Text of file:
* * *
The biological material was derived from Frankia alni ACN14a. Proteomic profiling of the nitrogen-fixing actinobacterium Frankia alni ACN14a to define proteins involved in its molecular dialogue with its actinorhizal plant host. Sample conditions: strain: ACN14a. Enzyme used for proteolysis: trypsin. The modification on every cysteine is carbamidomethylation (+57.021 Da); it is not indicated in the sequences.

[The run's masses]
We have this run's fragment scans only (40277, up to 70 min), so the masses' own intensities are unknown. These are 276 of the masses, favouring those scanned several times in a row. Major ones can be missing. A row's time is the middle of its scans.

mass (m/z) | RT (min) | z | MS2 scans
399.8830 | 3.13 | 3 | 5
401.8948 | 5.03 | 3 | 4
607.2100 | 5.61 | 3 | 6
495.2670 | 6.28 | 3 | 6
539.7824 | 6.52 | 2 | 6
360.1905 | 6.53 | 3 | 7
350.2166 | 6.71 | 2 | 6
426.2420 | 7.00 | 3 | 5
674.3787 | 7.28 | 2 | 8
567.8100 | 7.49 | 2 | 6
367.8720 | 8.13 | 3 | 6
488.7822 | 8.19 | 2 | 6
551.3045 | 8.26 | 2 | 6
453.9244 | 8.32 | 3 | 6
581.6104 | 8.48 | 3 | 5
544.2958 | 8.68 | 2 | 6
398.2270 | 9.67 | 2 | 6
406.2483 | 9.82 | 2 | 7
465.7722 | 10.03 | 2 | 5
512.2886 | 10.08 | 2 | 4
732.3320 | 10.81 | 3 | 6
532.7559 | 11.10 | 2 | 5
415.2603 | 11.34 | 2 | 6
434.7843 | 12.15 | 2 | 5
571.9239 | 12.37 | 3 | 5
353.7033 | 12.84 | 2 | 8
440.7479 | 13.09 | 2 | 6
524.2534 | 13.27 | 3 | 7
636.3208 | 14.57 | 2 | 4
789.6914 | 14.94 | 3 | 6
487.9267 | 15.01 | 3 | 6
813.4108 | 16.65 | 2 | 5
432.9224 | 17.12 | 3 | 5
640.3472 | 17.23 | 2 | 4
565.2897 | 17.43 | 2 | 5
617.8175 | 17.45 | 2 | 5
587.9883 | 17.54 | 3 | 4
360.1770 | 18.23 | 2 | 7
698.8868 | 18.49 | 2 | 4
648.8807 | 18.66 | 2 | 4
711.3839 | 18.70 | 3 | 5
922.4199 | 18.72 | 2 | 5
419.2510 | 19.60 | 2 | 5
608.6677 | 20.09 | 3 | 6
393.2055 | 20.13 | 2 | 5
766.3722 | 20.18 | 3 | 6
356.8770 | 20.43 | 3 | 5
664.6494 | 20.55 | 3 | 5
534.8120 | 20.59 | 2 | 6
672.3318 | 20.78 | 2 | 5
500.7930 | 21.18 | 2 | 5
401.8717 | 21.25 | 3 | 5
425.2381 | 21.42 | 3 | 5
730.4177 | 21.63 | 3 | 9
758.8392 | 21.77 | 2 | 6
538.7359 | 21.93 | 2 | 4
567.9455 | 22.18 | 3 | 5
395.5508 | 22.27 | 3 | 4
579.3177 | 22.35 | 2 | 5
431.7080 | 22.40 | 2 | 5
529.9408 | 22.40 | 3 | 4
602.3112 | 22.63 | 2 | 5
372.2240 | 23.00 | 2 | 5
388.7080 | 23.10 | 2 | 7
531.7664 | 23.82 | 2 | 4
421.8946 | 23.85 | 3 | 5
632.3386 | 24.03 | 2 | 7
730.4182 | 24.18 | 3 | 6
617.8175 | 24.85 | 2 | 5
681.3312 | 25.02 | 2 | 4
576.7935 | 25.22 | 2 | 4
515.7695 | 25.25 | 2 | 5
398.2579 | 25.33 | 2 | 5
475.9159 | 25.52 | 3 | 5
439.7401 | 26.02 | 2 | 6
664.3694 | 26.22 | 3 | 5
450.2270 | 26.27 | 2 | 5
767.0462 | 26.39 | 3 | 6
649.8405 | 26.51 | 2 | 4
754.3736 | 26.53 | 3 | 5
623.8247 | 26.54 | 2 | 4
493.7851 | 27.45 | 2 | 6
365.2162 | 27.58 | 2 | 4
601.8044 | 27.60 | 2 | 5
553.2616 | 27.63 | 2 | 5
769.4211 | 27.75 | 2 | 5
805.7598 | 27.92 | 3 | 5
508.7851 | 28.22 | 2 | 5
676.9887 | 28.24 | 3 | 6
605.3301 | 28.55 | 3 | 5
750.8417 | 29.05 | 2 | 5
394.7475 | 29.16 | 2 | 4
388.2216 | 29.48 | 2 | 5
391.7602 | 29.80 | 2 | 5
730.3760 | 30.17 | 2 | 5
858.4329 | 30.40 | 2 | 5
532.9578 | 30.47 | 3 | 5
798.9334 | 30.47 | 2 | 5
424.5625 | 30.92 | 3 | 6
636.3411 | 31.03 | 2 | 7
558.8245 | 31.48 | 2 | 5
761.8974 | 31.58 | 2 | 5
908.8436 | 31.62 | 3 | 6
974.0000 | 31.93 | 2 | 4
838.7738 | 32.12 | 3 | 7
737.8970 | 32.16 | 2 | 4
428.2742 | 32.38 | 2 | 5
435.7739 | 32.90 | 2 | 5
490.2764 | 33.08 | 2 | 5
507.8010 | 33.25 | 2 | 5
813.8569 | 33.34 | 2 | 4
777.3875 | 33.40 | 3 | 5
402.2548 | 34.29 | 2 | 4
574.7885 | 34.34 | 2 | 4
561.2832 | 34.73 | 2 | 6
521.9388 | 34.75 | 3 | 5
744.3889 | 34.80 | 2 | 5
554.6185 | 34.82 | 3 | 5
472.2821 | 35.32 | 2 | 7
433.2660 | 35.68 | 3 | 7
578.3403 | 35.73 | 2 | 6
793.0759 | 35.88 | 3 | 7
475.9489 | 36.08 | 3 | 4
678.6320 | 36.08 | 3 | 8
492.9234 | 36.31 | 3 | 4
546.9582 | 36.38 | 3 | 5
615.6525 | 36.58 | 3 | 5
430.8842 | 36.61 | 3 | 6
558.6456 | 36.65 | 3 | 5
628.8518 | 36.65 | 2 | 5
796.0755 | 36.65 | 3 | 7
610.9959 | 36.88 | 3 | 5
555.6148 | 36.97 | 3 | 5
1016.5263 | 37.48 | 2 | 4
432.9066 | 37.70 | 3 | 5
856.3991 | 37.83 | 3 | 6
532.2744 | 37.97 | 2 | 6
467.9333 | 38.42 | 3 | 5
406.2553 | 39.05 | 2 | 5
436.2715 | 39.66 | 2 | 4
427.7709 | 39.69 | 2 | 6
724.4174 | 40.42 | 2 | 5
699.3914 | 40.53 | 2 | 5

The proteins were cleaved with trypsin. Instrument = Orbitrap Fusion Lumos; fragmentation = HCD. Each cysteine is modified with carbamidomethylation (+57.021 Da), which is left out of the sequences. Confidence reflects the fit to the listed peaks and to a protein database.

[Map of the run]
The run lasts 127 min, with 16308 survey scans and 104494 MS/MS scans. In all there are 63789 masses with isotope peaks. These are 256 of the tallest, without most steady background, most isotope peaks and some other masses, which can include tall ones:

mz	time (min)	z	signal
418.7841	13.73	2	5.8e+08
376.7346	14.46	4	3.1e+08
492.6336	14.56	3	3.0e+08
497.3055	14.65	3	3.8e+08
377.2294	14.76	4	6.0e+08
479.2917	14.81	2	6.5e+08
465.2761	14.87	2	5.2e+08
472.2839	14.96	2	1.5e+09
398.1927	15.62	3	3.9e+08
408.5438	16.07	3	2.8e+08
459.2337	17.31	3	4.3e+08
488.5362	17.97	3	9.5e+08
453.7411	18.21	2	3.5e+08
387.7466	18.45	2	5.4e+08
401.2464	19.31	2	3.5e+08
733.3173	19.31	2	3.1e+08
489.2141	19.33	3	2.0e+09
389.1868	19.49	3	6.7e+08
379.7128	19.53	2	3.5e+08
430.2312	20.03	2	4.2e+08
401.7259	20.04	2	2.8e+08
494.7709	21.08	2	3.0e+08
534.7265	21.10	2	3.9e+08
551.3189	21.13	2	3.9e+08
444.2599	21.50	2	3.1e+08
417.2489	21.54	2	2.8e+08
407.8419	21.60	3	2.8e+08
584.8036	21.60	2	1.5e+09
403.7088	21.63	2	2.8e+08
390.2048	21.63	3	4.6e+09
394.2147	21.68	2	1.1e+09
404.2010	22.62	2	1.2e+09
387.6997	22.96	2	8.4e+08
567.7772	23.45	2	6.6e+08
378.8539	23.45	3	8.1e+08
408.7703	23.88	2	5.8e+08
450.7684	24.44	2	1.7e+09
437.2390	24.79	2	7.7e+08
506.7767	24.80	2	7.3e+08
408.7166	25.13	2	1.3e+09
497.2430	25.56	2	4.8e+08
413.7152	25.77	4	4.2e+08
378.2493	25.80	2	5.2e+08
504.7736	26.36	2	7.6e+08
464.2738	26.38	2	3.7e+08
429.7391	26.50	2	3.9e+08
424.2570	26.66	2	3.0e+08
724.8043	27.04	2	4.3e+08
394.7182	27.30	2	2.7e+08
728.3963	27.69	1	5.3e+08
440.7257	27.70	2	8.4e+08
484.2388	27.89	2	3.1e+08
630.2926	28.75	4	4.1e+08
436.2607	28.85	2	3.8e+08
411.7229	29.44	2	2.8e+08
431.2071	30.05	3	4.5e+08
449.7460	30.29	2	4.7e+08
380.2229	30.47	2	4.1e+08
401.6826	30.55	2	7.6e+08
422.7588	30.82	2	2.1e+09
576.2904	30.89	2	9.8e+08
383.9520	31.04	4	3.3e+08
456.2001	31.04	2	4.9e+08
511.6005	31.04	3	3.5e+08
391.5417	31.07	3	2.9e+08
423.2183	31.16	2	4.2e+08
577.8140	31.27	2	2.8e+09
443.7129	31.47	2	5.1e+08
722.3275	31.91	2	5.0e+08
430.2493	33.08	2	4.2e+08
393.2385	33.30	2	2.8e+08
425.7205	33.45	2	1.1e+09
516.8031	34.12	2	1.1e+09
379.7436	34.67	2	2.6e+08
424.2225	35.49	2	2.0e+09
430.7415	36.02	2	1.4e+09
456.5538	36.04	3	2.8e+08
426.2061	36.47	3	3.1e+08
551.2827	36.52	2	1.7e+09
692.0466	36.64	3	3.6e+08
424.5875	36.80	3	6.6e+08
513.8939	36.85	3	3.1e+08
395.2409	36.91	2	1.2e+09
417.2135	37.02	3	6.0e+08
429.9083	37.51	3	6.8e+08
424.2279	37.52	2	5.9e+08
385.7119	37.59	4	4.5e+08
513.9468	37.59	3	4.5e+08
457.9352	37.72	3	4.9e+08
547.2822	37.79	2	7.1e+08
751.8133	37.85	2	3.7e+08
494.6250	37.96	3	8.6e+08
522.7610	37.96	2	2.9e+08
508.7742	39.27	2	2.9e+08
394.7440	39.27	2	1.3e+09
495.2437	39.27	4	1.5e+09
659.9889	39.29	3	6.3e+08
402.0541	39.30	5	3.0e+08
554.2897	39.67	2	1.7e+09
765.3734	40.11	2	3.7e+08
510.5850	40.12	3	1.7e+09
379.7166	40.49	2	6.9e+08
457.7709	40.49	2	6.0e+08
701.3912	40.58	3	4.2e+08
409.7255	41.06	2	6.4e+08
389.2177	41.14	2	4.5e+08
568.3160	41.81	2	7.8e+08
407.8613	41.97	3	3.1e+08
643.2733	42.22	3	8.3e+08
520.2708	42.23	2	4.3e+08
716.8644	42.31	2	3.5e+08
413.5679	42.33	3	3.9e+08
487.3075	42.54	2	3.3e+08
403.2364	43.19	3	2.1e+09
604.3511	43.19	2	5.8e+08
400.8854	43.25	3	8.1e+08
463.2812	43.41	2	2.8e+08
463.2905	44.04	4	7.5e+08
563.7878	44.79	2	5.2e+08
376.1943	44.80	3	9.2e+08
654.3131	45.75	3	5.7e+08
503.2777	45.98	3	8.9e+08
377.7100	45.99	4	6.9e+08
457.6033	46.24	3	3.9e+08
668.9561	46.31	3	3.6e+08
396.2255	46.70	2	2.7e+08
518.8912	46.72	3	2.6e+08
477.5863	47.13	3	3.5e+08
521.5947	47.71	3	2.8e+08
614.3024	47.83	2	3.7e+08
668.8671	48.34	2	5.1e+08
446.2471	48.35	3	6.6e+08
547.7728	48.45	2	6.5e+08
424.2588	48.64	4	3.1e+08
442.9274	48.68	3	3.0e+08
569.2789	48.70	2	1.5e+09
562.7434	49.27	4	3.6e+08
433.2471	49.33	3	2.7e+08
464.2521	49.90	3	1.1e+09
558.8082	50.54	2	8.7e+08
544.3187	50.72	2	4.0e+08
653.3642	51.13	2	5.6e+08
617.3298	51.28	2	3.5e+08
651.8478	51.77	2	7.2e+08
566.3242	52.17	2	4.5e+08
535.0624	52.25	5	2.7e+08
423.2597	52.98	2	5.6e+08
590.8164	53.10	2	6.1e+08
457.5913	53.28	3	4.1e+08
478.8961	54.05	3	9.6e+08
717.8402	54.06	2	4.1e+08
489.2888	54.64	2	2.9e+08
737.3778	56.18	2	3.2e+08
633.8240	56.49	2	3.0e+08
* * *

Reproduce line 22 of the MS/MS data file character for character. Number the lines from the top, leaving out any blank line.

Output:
406.2483 | 9.82 | 2 | 7